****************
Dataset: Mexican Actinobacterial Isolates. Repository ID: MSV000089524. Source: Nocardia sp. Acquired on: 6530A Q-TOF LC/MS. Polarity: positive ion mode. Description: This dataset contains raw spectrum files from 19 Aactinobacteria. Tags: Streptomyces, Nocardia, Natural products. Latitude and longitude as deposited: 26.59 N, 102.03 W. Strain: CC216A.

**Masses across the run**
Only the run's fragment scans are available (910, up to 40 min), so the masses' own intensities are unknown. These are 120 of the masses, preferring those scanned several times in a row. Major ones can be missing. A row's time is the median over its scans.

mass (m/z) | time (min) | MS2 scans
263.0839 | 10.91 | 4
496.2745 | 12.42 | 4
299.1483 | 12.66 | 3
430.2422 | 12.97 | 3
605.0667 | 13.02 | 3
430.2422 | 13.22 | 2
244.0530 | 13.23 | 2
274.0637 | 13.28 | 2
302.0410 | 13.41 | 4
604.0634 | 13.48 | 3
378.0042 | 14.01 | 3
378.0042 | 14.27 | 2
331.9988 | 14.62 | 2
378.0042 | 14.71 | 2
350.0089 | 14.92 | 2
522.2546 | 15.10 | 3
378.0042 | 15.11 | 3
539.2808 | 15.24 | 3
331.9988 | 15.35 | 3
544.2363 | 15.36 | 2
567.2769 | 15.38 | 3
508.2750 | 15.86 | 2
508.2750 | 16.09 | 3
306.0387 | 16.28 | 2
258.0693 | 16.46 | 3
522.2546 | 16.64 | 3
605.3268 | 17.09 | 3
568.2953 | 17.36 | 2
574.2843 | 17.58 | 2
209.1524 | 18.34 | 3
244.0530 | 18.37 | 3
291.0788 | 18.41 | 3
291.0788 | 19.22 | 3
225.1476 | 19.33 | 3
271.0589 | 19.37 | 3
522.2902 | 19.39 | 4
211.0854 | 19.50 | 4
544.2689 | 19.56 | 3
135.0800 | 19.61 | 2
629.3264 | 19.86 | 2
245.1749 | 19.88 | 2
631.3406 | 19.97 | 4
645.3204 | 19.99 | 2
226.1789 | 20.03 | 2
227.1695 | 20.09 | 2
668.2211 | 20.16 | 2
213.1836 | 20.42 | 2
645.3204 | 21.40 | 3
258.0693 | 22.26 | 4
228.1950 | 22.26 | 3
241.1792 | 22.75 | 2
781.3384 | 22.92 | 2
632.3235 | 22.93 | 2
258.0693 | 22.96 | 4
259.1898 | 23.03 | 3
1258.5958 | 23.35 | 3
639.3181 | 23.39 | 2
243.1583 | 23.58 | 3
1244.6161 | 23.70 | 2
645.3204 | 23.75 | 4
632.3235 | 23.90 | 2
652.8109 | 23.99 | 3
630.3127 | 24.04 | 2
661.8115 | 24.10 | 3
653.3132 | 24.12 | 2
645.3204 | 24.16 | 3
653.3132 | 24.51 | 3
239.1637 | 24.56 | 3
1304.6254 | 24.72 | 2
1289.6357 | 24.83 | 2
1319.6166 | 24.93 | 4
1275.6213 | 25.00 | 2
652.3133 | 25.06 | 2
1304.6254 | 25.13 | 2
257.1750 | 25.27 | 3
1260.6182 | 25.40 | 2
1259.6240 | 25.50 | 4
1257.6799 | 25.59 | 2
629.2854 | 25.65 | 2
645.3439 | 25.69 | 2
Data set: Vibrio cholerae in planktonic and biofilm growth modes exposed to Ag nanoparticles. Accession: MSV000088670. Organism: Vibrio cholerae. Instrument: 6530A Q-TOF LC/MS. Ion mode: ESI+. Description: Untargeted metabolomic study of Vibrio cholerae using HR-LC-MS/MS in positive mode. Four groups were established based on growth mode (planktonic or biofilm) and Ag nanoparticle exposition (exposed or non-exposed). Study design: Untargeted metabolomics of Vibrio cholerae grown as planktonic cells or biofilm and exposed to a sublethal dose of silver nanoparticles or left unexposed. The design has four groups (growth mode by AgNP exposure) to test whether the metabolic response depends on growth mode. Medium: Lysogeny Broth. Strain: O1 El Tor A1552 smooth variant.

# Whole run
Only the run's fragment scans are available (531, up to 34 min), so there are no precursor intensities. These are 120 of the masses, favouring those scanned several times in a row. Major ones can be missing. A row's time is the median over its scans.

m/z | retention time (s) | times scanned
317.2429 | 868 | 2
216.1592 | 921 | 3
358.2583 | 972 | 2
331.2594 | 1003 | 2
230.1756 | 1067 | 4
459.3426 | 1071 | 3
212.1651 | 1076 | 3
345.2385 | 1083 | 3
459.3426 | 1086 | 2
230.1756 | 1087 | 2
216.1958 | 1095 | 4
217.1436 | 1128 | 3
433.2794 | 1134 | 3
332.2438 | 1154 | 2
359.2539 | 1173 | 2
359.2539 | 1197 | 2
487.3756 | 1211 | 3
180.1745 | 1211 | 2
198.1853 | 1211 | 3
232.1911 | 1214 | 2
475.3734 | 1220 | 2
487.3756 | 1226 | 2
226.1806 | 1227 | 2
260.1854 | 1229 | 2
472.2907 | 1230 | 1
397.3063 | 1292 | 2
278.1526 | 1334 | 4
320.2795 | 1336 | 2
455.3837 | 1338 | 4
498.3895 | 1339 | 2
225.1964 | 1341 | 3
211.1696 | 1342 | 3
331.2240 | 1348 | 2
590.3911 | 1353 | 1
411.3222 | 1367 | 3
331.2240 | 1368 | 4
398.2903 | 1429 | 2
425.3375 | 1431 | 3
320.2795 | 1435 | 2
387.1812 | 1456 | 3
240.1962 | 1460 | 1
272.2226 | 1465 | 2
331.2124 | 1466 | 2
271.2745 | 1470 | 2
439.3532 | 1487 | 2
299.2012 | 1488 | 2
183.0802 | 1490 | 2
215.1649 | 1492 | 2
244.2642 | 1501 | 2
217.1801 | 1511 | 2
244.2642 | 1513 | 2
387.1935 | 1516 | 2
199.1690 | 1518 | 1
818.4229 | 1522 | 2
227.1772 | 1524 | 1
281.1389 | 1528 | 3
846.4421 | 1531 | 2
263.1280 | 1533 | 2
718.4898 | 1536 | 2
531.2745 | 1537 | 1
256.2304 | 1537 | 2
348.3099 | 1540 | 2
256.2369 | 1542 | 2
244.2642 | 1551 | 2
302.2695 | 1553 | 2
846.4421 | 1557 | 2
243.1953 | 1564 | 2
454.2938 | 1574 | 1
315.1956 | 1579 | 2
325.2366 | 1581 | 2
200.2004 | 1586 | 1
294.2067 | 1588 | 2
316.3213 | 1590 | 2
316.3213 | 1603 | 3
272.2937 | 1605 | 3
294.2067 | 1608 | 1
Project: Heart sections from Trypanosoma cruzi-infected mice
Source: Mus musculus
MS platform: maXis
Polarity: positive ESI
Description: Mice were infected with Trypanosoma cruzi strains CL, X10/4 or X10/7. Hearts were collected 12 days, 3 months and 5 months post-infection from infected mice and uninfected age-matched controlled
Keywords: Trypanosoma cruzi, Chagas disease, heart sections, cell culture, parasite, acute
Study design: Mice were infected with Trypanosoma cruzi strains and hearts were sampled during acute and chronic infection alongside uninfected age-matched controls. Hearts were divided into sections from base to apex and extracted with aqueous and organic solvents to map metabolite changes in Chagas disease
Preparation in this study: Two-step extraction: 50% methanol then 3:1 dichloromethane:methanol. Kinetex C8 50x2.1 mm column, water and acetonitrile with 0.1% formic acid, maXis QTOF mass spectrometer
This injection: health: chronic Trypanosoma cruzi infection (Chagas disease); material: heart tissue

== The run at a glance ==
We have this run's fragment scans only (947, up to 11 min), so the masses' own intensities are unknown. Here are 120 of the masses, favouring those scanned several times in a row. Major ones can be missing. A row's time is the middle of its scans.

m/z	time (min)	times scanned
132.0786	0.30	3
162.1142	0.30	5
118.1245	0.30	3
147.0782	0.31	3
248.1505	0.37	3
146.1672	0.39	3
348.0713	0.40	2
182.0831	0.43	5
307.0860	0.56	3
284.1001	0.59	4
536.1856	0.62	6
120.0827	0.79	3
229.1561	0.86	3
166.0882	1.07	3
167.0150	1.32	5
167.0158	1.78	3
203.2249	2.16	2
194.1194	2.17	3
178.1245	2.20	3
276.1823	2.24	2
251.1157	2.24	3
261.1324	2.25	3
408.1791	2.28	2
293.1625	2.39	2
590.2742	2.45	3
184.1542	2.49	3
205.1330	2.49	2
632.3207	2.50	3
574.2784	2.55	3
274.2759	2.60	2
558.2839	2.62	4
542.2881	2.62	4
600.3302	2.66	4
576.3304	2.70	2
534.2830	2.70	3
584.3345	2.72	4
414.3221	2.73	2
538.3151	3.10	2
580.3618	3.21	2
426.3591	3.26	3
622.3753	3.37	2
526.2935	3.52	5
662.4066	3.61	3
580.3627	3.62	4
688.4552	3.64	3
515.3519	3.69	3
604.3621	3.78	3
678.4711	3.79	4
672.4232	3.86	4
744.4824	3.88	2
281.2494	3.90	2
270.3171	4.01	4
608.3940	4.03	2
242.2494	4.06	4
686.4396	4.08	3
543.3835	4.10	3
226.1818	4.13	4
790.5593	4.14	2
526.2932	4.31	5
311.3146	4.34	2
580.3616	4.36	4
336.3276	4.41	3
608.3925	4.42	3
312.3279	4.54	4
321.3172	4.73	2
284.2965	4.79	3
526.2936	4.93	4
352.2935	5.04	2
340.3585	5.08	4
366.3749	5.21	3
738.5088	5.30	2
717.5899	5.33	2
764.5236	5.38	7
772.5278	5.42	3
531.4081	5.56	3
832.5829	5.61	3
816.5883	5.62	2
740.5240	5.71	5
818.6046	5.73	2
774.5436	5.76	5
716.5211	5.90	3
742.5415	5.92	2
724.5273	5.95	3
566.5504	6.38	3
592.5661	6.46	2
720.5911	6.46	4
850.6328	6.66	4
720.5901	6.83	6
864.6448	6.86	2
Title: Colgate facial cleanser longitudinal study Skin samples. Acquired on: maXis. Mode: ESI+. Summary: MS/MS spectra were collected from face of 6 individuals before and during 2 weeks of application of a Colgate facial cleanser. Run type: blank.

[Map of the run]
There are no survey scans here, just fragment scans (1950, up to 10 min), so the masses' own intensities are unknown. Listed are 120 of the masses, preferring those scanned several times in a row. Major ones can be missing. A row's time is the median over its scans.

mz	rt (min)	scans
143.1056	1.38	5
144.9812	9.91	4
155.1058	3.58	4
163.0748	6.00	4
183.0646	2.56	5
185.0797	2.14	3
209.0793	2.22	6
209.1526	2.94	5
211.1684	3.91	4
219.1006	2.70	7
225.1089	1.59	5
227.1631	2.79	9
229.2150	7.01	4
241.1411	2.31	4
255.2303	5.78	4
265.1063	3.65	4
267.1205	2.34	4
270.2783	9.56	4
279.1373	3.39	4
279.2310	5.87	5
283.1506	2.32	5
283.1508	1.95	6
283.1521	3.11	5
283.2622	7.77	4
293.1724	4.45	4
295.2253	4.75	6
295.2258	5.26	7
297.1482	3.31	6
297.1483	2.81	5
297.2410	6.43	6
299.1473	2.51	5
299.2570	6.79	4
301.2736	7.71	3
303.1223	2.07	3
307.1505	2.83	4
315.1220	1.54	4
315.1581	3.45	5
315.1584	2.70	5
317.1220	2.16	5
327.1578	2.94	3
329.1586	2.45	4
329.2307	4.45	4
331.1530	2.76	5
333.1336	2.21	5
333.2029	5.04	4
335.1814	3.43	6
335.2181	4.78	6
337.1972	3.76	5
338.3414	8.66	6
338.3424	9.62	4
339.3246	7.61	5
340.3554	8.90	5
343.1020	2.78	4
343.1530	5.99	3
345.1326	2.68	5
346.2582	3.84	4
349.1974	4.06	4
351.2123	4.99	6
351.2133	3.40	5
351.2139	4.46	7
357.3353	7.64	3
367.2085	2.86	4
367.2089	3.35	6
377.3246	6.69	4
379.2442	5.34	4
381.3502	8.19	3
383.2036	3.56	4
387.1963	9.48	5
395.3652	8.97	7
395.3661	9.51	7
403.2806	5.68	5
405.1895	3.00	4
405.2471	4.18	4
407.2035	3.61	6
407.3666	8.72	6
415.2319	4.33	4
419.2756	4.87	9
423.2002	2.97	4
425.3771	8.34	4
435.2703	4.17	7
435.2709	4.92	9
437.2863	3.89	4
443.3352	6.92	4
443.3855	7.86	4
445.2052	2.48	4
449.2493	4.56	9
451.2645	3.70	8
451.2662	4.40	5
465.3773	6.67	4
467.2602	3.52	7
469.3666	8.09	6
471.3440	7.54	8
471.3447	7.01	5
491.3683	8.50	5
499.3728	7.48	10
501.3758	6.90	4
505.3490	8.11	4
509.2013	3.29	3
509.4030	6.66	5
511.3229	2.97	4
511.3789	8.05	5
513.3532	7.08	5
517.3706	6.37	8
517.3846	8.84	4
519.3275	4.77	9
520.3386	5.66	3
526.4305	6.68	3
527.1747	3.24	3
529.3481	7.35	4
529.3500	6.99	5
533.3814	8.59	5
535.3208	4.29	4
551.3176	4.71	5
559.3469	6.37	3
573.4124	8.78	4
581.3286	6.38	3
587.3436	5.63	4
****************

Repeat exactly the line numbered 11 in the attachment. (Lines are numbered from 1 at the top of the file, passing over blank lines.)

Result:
244.0530 | 13.23 | 2